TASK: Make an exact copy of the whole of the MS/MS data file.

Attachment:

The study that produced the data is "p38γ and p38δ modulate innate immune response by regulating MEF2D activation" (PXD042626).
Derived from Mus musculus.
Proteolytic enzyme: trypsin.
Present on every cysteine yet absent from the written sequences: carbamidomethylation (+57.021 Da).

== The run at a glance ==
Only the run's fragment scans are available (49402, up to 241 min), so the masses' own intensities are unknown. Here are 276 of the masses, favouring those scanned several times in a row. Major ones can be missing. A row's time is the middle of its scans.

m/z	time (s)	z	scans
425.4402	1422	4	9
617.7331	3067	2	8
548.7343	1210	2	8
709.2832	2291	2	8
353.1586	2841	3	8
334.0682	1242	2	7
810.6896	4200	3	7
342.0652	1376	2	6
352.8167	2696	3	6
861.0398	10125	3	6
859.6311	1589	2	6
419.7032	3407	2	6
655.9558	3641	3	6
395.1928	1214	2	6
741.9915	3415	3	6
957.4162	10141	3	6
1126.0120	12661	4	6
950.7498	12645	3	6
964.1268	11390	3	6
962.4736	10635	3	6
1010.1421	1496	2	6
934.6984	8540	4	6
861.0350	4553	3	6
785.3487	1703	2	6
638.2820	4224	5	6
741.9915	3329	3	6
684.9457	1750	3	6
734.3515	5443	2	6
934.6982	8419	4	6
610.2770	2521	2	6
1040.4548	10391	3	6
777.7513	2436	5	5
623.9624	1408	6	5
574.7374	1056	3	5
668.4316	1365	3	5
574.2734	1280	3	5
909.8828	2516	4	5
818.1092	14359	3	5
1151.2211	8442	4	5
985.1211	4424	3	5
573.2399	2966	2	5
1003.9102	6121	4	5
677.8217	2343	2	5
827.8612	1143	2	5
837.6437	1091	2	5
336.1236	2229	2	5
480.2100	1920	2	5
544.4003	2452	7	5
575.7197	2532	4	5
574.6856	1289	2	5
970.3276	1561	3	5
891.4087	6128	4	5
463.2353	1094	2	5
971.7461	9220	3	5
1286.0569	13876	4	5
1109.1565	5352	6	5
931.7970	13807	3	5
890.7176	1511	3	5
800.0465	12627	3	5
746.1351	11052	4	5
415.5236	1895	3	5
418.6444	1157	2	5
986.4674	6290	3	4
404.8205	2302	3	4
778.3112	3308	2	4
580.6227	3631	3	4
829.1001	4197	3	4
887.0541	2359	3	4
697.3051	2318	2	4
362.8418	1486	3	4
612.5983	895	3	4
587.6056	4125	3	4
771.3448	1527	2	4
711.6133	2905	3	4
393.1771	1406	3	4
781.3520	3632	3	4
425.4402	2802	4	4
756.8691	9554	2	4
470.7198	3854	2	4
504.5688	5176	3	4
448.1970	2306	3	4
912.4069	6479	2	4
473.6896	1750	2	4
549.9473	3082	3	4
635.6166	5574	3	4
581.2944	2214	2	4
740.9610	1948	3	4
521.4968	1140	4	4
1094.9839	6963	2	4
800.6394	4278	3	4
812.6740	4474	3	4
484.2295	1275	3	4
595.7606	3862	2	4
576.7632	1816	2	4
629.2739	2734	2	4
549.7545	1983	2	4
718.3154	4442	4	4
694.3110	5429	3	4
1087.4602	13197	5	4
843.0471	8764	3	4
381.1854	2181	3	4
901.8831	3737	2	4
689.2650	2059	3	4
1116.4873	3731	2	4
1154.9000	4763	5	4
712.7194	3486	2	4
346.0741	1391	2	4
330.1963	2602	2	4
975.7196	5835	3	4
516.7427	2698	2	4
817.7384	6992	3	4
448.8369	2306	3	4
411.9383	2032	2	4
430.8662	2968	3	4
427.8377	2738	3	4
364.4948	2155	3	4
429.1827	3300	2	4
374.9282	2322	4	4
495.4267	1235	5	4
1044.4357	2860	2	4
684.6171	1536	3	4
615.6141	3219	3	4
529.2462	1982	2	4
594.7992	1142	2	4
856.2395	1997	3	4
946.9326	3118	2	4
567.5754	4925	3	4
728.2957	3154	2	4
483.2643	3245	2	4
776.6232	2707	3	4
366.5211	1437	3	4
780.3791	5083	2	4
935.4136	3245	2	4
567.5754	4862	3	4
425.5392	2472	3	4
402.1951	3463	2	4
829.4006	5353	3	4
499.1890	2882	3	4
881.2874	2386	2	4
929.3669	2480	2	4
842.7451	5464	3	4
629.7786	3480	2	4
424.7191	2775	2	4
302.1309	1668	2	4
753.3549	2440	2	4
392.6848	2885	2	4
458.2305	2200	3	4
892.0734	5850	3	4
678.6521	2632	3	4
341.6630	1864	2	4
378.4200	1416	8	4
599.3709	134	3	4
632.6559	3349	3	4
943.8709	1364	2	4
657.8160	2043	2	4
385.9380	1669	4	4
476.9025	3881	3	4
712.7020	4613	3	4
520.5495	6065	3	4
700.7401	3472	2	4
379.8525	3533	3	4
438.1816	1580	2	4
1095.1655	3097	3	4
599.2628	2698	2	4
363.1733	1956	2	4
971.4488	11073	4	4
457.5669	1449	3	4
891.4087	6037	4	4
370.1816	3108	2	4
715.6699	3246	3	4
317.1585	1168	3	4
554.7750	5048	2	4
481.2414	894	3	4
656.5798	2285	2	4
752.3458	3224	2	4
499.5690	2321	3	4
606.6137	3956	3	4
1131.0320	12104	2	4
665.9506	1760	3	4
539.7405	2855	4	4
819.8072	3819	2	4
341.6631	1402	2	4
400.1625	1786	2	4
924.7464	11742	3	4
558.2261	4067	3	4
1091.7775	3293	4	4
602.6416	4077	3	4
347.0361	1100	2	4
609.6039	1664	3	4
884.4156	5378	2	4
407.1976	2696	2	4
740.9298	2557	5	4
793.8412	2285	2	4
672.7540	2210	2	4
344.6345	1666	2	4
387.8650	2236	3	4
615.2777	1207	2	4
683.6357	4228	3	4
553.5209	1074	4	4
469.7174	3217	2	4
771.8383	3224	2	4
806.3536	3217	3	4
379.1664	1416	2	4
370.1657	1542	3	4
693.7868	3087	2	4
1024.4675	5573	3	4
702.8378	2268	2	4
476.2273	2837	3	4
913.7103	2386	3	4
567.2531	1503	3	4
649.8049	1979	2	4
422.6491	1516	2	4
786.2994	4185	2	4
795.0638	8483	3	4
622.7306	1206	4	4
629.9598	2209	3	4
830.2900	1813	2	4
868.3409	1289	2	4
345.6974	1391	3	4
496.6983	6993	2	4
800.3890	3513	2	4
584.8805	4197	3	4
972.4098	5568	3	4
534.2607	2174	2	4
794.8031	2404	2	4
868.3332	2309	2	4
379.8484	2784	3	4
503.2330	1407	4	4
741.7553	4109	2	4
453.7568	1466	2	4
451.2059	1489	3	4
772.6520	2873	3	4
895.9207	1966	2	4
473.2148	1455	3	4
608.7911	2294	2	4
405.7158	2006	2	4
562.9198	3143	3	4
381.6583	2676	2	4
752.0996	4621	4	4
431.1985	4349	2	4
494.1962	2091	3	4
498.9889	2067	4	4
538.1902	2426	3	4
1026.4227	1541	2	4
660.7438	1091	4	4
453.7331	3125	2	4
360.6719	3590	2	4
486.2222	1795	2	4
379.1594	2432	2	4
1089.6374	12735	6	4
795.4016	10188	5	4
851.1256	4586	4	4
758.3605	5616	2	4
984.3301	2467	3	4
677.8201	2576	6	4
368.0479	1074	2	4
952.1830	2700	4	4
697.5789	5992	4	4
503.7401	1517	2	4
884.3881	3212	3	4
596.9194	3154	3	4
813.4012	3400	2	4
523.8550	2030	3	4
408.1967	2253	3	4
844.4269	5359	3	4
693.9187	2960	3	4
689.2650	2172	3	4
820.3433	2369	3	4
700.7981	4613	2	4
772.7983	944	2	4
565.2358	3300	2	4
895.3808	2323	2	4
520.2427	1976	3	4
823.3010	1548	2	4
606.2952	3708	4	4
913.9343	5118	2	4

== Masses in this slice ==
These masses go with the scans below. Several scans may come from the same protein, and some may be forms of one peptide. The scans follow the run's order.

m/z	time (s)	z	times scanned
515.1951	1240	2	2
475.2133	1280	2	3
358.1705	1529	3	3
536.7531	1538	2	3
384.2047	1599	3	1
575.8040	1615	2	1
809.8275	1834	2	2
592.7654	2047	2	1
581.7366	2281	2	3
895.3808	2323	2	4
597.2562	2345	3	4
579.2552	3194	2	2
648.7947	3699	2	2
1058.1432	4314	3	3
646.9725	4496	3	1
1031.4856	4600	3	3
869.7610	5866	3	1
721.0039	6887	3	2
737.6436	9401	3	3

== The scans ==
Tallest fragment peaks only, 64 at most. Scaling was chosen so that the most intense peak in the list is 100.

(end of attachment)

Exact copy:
The study that produced the data is "p38γ and p38δ modulate innate immune response by regulating MEF2D activation" (PXD042626).
Derived from Mus musculus.
Proteolytic enzyme: trypsin.
Present on every cysteine yet absent from the written sequences: carbamidomethylation (+57.021 Da).

== The run at a glance ==
Only the run's fragment scans are available (49402, up to 241 min), so the masses' own intensities are unknown. Here are 276 of the masses, favouring those scanned several times in a row. Major ones can be missing. A row's time is the middle of its scans.

m/z	time (s)	z	scans
425.4402	1422	4	9
617.7331	3067	2	8
548.7343	1210	2	8
709.2832	2291	2	8
353.1586	2841	3	8
334.0682	1242	2	7
810.6896	4200	3	7
342.0652	1376	2	6
352.8167	2696	3	6
861.0398	10125	3	6
859.6311	1589	2	6
419.7032	3407	2	6
655.9558	3641	3	6
395.1928	1214	2	6
741.9915	3415	3	6
957.4162	10141	3	6
1126.0120	12661	4	6
950.7498	12645	3	6
964.1268	11390	3	6
962.4736	10635	3	6
1010.1421	1496	2	6
934.6984	8540	4	6
861.0350	4553	3	6
785.3487	1703	2	6
638.2820	4224	5	6
741.9915	3329	3	6
684.9457	1750	3	6
734.3515	5443	2	6
934.6982	8419	4	6
610.2770	2521	2	6
1040.4548	10391	3	6
777.7513	2436	5	5
623.9624	1408	6	5
574.7374	1056	3	5
668.4316	1365	3	5
574.2734	1280	3	5
909.8828	2516	4	5
818.1092	14359	3	5
1151.2211	8442	4	5
985.1211	4424	3	5
573.2399	2966	2	5
1003.9102	6121	4	5
677.8217	2343	2	5
827.8612	1143	2	5
837.6437	1091	2	5
336.1236	2229	2	5
480.2100	1920	2	5
544.4003	2452	7	5
575.7197	2532	4	5
574.6856	1289	2	5
970.3276	1561	3	5
891.4087	6128	4	5
463.2353	1094	2	5
971.7461	9220	3	5
1286.0569	13876	4	5
1109.1565	5352	6	5
931.7970	13807	3	5
890.7176	1511	3	5
800.0465	12627	3	5
746.1351	11052	4	5
415.5236	1895	3	5
418.6444	1157	2	5
986.4674	6290	3	4
404.8205	2302	3	4
778.3112	3308	2	4
580.6227	3631	3	4
829.1001	4197	3	4
887.0541	2359	3	4
697.3051	2318	2	4
362.8418	1486	3	4
612.5983	895	3	4
587.6056	4125	3	4
771.3448	1527	2	4
711.6133	2905	3	4
393.1771	1406	3	4
781.3520	3632	3	4
425.4402	2802	4	4
756.8691	9554	2	4
470.7198	3854	2	4
504.5688	5176	3	4
448.1970	2306	3	4
912.4069	6479	2	4
473.6896	1750	2	4
549.9473	3082	3	4
635.6166	5574	3	4
581.2944	2214	2	4
740.9610	1948	3	4
521.4968	1140	4	4
1094.9839	6963	2	4
800.6394	4278	3	4
812.6740	4474	3	4
484.2295	1275	3	4
595.7606	3862	2	4
576.7632	1816	2	4
629.2739	2734	2	4
549.7545	1983	2	4
718.3154	4442	4	4
694.3110	5429	3	4
1087.4602	13197	5	4
843.0471	8764	3	4
381.1854	2181	3	4
901.8831	3737	2	4
689.2650	2059	3	4
1116.4873	3731	2	4
1154.9000	4763	5	4
712.7194	3486	2	4
346.0741	1391	2	4
330.1963	2602	2	4
975.7196	5835	3	4
516.7427	2698	2	4
817.7384	6992	3	4
448.8369	2306	3	4
411.9383	2032	2	4
430.8662	2968	3	4
427.8377	2738	3	4
364.4948	2155	3	4
429.1827	3300	2	4
374.9282	2322	4	4
495.4267	1235	5	4
1044.4357	2860	2	4
684.6171	1536	3	4
615.6141	3219	3	4
529.2462	1982	2	4
594.7992	1142	2	4
856.2395	1997	3	4
946.9326	3118	2	4
567.5754	4925	3	4
728.2957	3154	2	4
483.2643	3245	2	4
776.6232	2707	3	4
366.5211	1437	3	4
780.3791	5083	2	4
935.4136	3245	2	4
567.5754	4862	3	4
425.5392	2472	3	4
402.1951	3463	2	4
829.4006	5353	3	4
499.1890	2882	3	4
881.2874	2386	2	4
929.3669	2480	2	4
842.7451	5464	3	4
629.7786	3480	2	4
424.7191	2775	2	4
302.1309	1668	2	4
753.3549	2440	2	4
392.6848	2885	2	4
458.2305	2200	3	4
892.0734	5850	3	4
678.6521	2632	3	4
341.6630	1864	2	4
378.4200	1416	8	4
599.3709	134	3	4
632.6559	3349	3	4
943.8709	1364	2	4
657.8160	2043	2	4
385.9380	1669	4	4
476.9025	3881	3	4
712.7020	4613	3	4
520.5495	6065	3	4
700.7401	3472	2	4
379.8525	3533	3	4
438.1816	1580	2	4
1095.1655	3097	3	4
599.2628	2698	2	4
363.1733	1956	2	4
971.4488	11073	4	4
457.5669	1449	3	4
891.4087	6037	4	4
370.1816	3108	2	4
715.6699	3246	3	4
317.1585	1168	3	4
554.7750	5048	2	4
481.2414	894	3	4
656.5798	2285	2	4
752.3458	3224	2	4
499.5690	2321	3	4
606.6137	3956	3	4
1131.0320	12104	2	4
665.9506	1760	3	4
539.7405	2855	4	4
819.8072	3819	2	4
341.6631	1402	2	4
400.1625	1786	2	4
924.7464	11742	3	4
558.2261	4067	3	4
1091.7775	3293	4	4
602.6416	4077	3	4
347.0361	1100	2	4
609.6039	1664	3	4
884.4156	5378	2	4
407.1976	2696	2	4
740.9298	2557	5	4
793.8412	2285	2	4
672.7540	2210	2	4
344.6345	1666	2	4
387.8650	2236	3	4
615.2777	1207	2	4
683.6357	4228	3	4
553.5209	1074	4	4
469.7174	3217	2	4
771.8383	3224	2	4
806.3536	3217	3	4
379.1664	1416	2	4
370.1657	1542	3	4
693.7868	3087	2	4
1024.4675	5573	3	4
702.8378	2268	2	4
476.2273	2837	3	4
913.7103	2386	3	4
567.2531	1503	3	4
649.8049	1979	2	4
422.6491	1516	2	4
786.2994	4185	2	4
795.0638	8483	3	4
622.7306	1206	4	4
629.9598	2209	3	4
830.2900	1813	2	4
868.3409	1289	2	4
345.6974	1391	3	4
496.6983	6993	2	4
800.3890	3513	2	4
584.8805	4197	3	4
972.4098	5568	3	4
534.2607	2174	2	4
794.8031	2404	2	4
868.3332	2309	2	4
379.8484	2784	3	4
503.2330	1407	4	4
741.7553	4109	2	4
453.7568	1466	2	4
451.2059	1489	3	4
772.6520	2873	3	4
895.9207	1966	2	4
473.2148	1455	3	4
608.7911	2294	2	4
405.7158	2006	2	4
562.9198	3143	3	4
381.6583	2676	2	4
752.0996	4621	4	4
431.1985	4349	2	4
494.1962	2091	3	4
498.9889	2067	4	4
538.1902	2426	3	4
1026.4227	1541	2	4
660.7438	1091	4	4
453.7331	3125	2	4
360.6719	3590	2	4
486.2222	1795	2	4
379.1594	2432	2	4
1089.6374	12735	6	4
795.4016	10188	5	4
851.1256	4586	4	4
758.3605	5616	2	4
984.3301	2467	3	4
677.8201	2576	6	4
368.0479	1074	2	4
952.1830	2700	4	4
697.5789	5992	4	4
503.7401	1517	2	4
884.3881	3212	3	4
596.9194	3154	3	4
813.4012	3400	2	4
523.8550	2030	3	4
408.1967	2253	3	4
844.4269	5359	3	4
693.9187	2960	3	4
689.2650	2172	3	4
820.3433	2369	3	4
700.7981	4613	2	4
772.7983	944	2	4
565.2358	3300	2	4
895.3808	2323	2	4
520.2427	1976	3	4
823.3010	1548	2	4
606.2952	3708	4	4
913.9343	5118	2	4

== Masses in this slice ==
These masses go with the scans below. Several scans may come from the same protein, and some may be forms of one peptide. The scans follow the run's order.

m/z	time (s)	z	times scanned
515.1951	1240	2	2
475.2133	1280	2	3
358.1705	1529	3	3
536.7531	1538	2	3
384.2047	1599	3	1
575.8040	1615	2	1
809.8275	1834	2	2
592.7654	2047	2	1
581.7366	2281	2	3
895.3808	2323	2	4
597.2562	2345	3	4
579.2552	3194	2	2
648.7947	3699	2	2
1058.1432	4314	3	3
646.9725	4496	3	1
1031.4856	4600	3	3
869.7610	5866	3	1
721.0039	6887	3	2
737.6436	9401	3	3

== The scans ==
Tallest fragment peaks only, 64 at most. Scaling was chosen so that the most intense peak in the list is 100.